IMAGE OF THE WEEK
A student uses HTC Vive to measure the thickness of rock layers at the ChoroPhronesis Lab in Walker Building. The virtual content is synchronized to a desktop screen. Thanks to a push to bring immersive experiences to Penn State, students are increasingly using virtual reality to travel to remote and exotic locations, enhancing traditional learning experiences. See story below. Image: Penn State
Clio Andris will give a talk on “Representing Relationships and Social Life in GIS Models,” Thursday, Feb. 14, 1:30–3:00 p.m., 233B HUB-Robeson Center and streamed online. More details and registration info: https://www.eventbrite.com/e/representing-relationships-and-social-life-in-gis-models-tickets-54942114343.
Chris Fowler’s fall 2018 GEOG 421 class took first place in the Higher Ed division in the “Draw the Lines PA” contest statewide finals.
The Miller Lecture with Judith Carney
Out of Africa: Food Legacies of Atlantic Slavery in the Americas
A striking feature of plantation era history is the number of first-person accounts that credit the enslaved with the introduction of specific foods, all previously grown in Africa. This lecture lends support to these observations by identifying the crops that European witnesses attributed to slave agency and by engaging the ways that African subsistence staples arrived, and became established, in the Americas. In emphasizing the African components of the Columbian Exchange, the discussion draws attention to the significance of the continent’s food crops as a crucial underpinning of the transatlantic commerce in human beings, the slave ship as a means of conveying African crops to the Americas, and the enslaved as active participants in establishing African food staples on their subsistence plots
- Friday, Feb. 15
- 3:00 p.m. in 319 Walker Building, Coffee and refreshments
- 4:00 in 112 Walker Building, Lecture
- Coffee Hour To Go Webcast
Cutting-edge virtual ‘field trips’ expanding the boundaries of student learning across the Commonwealth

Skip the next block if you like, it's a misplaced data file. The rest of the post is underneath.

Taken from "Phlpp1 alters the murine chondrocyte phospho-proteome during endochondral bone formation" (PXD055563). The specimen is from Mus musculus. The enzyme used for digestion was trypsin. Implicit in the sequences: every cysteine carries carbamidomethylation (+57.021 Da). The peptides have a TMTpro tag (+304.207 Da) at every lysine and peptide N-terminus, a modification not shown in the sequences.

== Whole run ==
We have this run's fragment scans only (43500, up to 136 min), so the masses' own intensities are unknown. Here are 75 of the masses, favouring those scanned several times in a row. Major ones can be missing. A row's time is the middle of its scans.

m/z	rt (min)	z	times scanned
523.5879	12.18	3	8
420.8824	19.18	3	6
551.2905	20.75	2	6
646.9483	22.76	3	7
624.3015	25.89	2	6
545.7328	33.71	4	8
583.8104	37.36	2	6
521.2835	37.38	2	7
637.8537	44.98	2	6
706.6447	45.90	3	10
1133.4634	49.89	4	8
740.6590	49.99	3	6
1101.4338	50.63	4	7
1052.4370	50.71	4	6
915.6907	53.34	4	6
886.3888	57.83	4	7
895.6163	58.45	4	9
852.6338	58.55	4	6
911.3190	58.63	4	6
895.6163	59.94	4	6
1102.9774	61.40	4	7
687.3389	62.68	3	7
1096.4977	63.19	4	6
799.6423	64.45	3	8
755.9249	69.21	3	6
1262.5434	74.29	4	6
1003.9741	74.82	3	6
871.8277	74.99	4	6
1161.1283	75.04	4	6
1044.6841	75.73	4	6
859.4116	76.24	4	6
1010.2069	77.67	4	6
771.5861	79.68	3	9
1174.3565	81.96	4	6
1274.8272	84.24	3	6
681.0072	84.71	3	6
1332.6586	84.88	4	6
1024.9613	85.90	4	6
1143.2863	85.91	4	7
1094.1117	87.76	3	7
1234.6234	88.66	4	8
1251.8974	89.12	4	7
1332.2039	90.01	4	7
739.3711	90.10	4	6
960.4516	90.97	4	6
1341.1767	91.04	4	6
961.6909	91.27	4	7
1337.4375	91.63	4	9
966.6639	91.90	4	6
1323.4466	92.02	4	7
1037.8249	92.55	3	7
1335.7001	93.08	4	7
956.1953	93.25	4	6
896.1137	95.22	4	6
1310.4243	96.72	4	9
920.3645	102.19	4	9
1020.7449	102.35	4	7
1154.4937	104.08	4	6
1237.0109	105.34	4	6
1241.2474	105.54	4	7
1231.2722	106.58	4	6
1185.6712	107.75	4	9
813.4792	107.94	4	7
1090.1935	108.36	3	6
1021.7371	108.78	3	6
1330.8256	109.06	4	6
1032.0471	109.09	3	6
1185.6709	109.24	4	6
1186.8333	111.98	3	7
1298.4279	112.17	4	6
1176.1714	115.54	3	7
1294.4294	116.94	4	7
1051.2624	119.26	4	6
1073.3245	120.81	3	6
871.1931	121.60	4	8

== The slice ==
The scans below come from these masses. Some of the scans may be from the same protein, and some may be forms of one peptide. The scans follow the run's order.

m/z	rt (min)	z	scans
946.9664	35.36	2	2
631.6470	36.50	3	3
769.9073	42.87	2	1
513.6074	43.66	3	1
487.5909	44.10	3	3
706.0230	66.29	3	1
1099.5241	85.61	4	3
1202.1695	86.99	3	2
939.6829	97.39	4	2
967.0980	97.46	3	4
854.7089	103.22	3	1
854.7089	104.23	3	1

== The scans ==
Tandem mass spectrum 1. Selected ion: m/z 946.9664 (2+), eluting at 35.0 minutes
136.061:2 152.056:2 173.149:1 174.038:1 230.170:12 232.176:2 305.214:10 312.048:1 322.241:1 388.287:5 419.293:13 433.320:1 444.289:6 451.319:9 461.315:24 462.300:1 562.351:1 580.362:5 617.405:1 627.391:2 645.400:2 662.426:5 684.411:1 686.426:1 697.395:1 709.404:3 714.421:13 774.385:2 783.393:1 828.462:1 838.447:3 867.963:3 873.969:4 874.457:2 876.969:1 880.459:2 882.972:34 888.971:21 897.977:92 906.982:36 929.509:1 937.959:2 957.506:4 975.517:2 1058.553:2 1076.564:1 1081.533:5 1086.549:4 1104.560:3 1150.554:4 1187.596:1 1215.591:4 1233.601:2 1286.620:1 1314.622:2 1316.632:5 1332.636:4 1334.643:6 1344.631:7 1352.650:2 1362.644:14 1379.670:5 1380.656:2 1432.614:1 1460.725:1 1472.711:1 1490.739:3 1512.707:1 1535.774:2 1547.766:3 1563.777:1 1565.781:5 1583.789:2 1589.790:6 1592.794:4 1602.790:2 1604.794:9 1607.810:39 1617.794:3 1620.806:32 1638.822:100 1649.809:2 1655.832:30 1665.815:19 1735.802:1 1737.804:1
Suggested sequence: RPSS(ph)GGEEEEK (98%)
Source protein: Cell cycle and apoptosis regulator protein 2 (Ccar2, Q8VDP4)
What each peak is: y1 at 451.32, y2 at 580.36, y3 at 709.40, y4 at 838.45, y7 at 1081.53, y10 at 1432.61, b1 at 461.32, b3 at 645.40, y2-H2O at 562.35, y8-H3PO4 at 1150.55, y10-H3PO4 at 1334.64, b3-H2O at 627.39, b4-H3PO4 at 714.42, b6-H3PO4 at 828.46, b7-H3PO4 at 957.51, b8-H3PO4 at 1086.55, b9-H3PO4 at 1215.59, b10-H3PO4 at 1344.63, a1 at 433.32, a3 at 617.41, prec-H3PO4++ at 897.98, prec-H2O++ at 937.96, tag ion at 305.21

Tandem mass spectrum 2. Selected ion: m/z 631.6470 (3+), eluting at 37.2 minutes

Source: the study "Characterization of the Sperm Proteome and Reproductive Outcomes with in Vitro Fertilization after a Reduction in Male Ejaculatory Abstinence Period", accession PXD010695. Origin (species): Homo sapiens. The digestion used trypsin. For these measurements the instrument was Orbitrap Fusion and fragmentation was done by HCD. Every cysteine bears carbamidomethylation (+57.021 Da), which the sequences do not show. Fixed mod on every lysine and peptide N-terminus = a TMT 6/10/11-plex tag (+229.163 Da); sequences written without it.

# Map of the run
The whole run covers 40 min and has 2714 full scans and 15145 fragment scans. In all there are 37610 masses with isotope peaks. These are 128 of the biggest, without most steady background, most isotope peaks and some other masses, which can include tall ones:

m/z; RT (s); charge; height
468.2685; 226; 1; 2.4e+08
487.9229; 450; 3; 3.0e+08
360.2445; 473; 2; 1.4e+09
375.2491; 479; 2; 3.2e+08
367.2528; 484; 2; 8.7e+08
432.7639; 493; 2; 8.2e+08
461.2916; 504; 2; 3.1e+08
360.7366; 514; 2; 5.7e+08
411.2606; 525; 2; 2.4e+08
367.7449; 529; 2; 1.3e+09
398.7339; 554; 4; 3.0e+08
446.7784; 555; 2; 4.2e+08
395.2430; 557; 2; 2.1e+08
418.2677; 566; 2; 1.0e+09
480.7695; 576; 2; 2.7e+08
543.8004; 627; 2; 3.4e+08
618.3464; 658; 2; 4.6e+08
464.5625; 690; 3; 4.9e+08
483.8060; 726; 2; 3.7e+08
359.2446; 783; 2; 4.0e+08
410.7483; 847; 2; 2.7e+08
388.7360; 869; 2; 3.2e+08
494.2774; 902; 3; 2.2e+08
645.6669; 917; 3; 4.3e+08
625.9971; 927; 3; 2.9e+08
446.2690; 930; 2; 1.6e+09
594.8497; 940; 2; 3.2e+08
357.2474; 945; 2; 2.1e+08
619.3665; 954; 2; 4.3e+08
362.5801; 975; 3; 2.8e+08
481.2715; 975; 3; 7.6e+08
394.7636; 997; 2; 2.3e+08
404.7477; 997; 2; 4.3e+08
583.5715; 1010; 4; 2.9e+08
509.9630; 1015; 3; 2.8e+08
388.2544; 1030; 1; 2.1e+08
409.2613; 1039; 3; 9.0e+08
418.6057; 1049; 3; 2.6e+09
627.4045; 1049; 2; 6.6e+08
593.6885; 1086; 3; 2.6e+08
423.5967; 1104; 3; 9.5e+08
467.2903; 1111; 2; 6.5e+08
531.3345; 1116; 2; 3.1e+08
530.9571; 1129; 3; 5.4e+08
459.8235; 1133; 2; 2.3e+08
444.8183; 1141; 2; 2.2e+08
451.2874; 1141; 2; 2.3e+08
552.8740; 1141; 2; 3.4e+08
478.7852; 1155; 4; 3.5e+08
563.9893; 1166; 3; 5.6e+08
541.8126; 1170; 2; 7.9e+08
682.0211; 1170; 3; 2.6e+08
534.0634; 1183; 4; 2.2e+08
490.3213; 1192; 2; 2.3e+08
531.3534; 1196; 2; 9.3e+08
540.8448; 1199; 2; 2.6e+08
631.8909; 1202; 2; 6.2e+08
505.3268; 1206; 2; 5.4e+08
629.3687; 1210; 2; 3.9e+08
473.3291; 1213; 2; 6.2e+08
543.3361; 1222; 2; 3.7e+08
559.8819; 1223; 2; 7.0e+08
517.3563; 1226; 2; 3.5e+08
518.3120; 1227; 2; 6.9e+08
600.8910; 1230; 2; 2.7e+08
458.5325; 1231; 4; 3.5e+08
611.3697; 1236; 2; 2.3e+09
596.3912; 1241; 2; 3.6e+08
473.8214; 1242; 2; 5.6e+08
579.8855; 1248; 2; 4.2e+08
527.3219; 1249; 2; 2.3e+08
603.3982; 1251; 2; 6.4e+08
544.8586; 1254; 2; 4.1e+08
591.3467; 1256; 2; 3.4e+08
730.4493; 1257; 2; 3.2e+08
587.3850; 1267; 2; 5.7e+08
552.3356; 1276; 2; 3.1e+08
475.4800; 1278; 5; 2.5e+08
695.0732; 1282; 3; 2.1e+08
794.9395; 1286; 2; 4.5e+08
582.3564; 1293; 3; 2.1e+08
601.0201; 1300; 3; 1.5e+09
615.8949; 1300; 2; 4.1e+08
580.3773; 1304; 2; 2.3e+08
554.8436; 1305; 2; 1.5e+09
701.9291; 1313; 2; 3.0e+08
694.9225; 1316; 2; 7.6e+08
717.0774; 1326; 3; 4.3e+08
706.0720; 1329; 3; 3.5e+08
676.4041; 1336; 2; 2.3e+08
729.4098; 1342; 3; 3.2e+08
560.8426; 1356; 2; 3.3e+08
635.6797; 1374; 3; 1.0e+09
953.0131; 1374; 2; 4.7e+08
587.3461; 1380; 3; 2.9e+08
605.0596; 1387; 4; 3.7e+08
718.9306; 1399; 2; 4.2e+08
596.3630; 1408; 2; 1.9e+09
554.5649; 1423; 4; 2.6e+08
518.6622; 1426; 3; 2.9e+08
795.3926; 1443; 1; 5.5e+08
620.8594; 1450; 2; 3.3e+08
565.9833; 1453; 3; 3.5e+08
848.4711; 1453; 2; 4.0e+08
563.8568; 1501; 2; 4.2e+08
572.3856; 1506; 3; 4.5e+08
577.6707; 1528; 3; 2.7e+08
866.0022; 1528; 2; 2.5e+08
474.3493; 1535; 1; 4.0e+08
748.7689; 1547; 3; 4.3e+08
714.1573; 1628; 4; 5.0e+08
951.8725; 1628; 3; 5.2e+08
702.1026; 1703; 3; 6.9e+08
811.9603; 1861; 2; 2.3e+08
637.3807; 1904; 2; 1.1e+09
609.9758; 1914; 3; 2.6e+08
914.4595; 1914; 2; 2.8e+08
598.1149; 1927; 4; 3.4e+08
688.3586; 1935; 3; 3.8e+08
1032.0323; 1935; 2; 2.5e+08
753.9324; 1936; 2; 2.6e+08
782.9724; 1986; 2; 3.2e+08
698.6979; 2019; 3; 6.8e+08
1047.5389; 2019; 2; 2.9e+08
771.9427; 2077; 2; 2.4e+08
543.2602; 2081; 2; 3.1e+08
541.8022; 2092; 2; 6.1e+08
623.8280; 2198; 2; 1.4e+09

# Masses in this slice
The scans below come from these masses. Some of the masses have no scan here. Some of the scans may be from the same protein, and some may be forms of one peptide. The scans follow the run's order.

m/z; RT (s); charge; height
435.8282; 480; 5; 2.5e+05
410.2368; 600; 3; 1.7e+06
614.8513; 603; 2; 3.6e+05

Imagine a world where space and time do not matter, where it’s possible to witness critical events in the history of the Earth and humankind, or have a sneak peek into the future.
That’s what Penn State researchers, through the help of immersive technologies such as virtual reality (VR) and investments in the University’s infrastructure, are hoping to accomplish with a Penn State Strategic Plan seed grant.
New partnership will support large-scale, off-site solar panel project in Franklin County, Pennsylvania
Penn State and Lightsource BP announced today (Feb. 5) the development of 70 megawatts of large-scale, offsite solar energy to support the University’s Strategic Plan, which cites stewardship of the planet’s resources as a key priority. The project to install large-scale solar arrays will provide 25 percent of Penn State’s state-wide electricity requirements over a 25-year term, while driving economic development and educational opportunities for the host community.
From Archive, to Access, to Experience––Historical Documents as a Basis for Immersive Experiences
Jiawei Huang, Mahda M. Bagher, Heather Dohn Ross, Nathan Piekielek, Jan Oliver Wallgrün, Jiayan Zhao & Alexander Klippel
Journal of Map & Geography Libraries
Libraries have been the key to preserving culture and historic legacy for centuries. One such treasure cataloged in The Pennsylvania State University (Penn State) Libraries is a collection of over 33,000 Sanborn™ Fire Insurance Maps. Originally kept safe in metal drawers, the library has embarked on a journey to digitize this abundance of information, combine it with other media such as photographs, and make it accessible through a web interface. Inspired by these efforts, we accessed this information and took it to the next level. Using state of the art 3D modeling and immersive technologies, we created a historic 3D model and immersive experiences of Penn State, exemplarily for the 1922 campus. The resulting experiences can be accessed through the web but also through head mounted displays (HMDs) and mobile phones in combination with VR viewers such as the Google Cardboard. Additionally, they can be used anywhere in the world or on the campus itself as a way to enable remote and in situ experiences and learning. Immersive experiences let us connect to the past, the present and the future, and as such offer value to digital cultural heritage efforts.